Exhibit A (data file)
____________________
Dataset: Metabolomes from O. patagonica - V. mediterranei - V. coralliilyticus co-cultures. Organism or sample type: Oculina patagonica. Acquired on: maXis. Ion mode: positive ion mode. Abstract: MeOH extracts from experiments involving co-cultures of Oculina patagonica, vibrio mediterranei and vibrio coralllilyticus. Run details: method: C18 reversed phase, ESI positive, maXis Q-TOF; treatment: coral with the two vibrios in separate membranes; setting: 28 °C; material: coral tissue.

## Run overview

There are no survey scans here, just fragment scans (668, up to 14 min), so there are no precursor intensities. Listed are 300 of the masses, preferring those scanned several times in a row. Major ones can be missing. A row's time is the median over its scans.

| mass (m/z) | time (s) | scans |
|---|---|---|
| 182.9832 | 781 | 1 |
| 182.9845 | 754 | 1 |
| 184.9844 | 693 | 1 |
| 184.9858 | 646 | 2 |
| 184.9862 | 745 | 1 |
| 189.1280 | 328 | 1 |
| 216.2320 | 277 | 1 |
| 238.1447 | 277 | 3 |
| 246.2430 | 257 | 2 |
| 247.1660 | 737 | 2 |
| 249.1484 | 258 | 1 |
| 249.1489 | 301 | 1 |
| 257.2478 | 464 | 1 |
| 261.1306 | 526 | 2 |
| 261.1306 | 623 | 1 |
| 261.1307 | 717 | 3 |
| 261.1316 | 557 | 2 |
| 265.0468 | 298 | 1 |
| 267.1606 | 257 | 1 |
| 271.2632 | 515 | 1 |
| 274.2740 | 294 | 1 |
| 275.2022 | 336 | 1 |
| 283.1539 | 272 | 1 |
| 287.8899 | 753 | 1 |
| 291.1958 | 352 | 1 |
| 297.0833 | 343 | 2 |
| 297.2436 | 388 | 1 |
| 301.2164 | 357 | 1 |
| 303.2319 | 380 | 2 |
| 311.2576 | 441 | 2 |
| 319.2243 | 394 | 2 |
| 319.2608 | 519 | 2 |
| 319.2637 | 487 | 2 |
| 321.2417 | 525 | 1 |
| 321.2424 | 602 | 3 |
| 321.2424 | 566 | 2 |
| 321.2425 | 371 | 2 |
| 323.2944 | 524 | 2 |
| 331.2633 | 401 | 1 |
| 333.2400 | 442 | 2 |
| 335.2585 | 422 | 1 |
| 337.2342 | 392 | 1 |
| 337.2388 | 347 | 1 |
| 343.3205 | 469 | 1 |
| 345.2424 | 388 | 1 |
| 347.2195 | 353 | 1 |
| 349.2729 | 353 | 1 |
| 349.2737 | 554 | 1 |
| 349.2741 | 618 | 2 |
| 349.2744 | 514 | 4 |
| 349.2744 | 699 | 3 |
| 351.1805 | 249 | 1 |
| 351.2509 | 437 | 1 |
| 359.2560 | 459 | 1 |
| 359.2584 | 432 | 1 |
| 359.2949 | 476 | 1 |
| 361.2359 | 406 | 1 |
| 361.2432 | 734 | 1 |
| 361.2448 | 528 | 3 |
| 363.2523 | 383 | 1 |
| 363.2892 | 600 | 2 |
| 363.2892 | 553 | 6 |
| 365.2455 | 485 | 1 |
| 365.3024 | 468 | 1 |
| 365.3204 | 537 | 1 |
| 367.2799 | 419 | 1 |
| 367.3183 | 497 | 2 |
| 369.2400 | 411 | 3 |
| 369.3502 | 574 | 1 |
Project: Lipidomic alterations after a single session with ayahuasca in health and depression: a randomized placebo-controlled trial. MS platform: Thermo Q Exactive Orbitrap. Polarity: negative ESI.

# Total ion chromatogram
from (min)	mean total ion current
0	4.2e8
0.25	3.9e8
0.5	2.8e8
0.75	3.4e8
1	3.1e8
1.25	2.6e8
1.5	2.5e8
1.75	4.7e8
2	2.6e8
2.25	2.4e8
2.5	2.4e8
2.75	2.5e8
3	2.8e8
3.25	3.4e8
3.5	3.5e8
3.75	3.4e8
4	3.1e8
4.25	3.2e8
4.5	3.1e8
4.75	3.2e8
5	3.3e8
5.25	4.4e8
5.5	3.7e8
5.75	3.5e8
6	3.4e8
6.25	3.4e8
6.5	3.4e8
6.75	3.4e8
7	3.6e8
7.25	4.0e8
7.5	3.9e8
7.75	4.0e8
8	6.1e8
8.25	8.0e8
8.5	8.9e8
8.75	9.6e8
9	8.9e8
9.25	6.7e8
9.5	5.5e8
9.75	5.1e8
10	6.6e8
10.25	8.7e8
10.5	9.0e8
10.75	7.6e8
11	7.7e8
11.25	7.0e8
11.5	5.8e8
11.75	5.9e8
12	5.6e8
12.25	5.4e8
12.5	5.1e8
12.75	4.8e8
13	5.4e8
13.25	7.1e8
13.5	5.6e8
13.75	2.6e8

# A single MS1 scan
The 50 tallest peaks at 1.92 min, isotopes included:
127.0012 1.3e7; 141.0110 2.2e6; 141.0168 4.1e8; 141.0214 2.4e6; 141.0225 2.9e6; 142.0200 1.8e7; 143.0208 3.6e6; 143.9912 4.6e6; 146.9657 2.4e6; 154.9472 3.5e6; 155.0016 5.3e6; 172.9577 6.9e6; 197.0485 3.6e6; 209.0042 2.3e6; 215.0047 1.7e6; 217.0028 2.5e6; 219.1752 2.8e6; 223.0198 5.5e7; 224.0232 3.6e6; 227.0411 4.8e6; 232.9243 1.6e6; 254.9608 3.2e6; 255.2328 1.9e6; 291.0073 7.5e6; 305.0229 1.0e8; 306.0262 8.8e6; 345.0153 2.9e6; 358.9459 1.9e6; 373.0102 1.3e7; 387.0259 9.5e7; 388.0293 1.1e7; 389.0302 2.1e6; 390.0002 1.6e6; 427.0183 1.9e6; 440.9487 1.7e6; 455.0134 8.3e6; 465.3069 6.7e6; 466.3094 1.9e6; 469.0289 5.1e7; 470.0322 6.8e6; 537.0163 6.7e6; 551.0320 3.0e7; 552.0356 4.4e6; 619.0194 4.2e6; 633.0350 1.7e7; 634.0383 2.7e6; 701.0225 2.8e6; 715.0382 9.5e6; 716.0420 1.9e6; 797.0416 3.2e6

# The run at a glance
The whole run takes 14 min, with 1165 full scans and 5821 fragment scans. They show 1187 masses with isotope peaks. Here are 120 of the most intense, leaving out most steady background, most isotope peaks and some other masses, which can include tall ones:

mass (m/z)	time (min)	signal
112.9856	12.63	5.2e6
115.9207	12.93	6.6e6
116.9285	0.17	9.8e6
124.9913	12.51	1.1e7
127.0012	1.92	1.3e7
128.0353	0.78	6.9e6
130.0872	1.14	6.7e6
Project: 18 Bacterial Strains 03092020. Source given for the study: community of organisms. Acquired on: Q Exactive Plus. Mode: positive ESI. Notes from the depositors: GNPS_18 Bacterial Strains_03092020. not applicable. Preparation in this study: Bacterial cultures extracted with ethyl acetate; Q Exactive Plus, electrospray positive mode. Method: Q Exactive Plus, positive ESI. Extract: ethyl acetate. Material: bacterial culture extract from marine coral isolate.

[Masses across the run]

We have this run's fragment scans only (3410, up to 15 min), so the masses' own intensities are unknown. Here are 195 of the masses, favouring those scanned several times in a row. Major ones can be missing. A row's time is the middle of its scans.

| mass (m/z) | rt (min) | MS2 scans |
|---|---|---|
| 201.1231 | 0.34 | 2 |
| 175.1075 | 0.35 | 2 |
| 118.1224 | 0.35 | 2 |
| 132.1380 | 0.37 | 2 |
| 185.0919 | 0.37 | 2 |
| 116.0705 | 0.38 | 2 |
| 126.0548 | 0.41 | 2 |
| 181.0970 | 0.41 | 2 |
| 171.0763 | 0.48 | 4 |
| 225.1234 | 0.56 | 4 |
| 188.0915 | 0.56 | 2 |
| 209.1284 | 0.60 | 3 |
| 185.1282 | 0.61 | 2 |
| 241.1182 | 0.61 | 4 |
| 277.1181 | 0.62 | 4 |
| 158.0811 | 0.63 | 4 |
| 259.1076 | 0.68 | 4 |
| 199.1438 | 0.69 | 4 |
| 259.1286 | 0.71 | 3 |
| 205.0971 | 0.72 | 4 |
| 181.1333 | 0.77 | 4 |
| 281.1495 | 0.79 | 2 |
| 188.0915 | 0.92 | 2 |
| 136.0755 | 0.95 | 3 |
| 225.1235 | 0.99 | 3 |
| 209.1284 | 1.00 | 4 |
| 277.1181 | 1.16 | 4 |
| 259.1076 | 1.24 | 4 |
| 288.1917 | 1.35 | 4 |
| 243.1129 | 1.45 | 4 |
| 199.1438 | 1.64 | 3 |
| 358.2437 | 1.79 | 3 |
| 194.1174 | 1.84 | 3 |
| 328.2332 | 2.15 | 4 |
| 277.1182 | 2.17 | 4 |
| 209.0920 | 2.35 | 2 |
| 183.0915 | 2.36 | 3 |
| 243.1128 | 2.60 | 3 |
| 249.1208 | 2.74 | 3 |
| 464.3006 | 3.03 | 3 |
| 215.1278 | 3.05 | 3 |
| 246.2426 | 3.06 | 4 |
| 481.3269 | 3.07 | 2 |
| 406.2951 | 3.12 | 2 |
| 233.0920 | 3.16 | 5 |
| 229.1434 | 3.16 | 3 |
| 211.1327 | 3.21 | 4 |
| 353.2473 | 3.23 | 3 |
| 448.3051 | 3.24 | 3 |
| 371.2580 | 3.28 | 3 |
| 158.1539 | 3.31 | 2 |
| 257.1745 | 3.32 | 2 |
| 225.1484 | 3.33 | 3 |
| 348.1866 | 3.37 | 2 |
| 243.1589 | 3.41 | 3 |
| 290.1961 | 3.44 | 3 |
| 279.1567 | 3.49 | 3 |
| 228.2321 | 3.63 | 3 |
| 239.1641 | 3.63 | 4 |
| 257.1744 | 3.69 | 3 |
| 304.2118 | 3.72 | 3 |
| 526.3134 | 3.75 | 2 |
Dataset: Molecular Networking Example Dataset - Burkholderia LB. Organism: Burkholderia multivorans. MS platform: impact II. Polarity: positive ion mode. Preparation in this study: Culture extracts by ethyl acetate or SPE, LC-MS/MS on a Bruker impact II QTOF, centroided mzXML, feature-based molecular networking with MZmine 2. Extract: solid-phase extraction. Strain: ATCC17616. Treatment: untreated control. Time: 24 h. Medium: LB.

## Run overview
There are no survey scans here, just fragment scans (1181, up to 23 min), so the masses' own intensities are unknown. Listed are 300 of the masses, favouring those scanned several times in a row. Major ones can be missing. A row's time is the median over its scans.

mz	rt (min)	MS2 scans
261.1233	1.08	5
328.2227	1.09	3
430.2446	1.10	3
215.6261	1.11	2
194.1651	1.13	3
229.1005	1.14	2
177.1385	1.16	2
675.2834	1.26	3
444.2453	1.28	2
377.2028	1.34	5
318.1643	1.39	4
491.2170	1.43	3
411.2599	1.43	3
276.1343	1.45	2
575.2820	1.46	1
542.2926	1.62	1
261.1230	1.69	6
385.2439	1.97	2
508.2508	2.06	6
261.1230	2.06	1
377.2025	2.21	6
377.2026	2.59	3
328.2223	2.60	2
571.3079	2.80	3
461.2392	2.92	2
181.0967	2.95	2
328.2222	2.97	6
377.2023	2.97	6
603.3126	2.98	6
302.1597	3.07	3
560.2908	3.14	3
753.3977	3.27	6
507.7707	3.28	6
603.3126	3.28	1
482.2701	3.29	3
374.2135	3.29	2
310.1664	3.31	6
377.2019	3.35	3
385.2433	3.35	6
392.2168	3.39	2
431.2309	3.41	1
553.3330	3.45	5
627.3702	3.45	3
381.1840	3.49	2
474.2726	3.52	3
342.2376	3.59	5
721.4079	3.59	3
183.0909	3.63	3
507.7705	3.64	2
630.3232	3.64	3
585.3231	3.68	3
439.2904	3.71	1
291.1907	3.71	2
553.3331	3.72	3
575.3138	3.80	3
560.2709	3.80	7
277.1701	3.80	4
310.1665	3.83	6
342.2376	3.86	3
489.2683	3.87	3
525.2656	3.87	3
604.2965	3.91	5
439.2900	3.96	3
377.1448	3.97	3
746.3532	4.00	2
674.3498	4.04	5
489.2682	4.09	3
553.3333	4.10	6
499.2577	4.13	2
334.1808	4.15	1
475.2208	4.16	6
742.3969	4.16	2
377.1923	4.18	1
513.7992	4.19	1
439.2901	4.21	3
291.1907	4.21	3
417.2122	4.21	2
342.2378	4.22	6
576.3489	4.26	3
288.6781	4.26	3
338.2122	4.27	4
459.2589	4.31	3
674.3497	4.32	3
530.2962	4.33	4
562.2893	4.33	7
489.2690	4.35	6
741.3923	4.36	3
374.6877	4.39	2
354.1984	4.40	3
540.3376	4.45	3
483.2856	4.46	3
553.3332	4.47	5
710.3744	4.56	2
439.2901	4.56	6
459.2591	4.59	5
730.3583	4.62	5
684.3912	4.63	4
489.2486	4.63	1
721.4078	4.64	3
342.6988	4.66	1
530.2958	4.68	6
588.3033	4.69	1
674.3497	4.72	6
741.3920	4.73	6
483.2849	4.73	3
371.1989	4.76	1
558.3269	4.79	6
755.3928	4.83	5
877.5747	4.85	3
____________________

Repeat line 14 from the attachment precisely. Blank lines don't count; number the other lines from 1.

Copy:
| 246.2430 | 257 | 2 |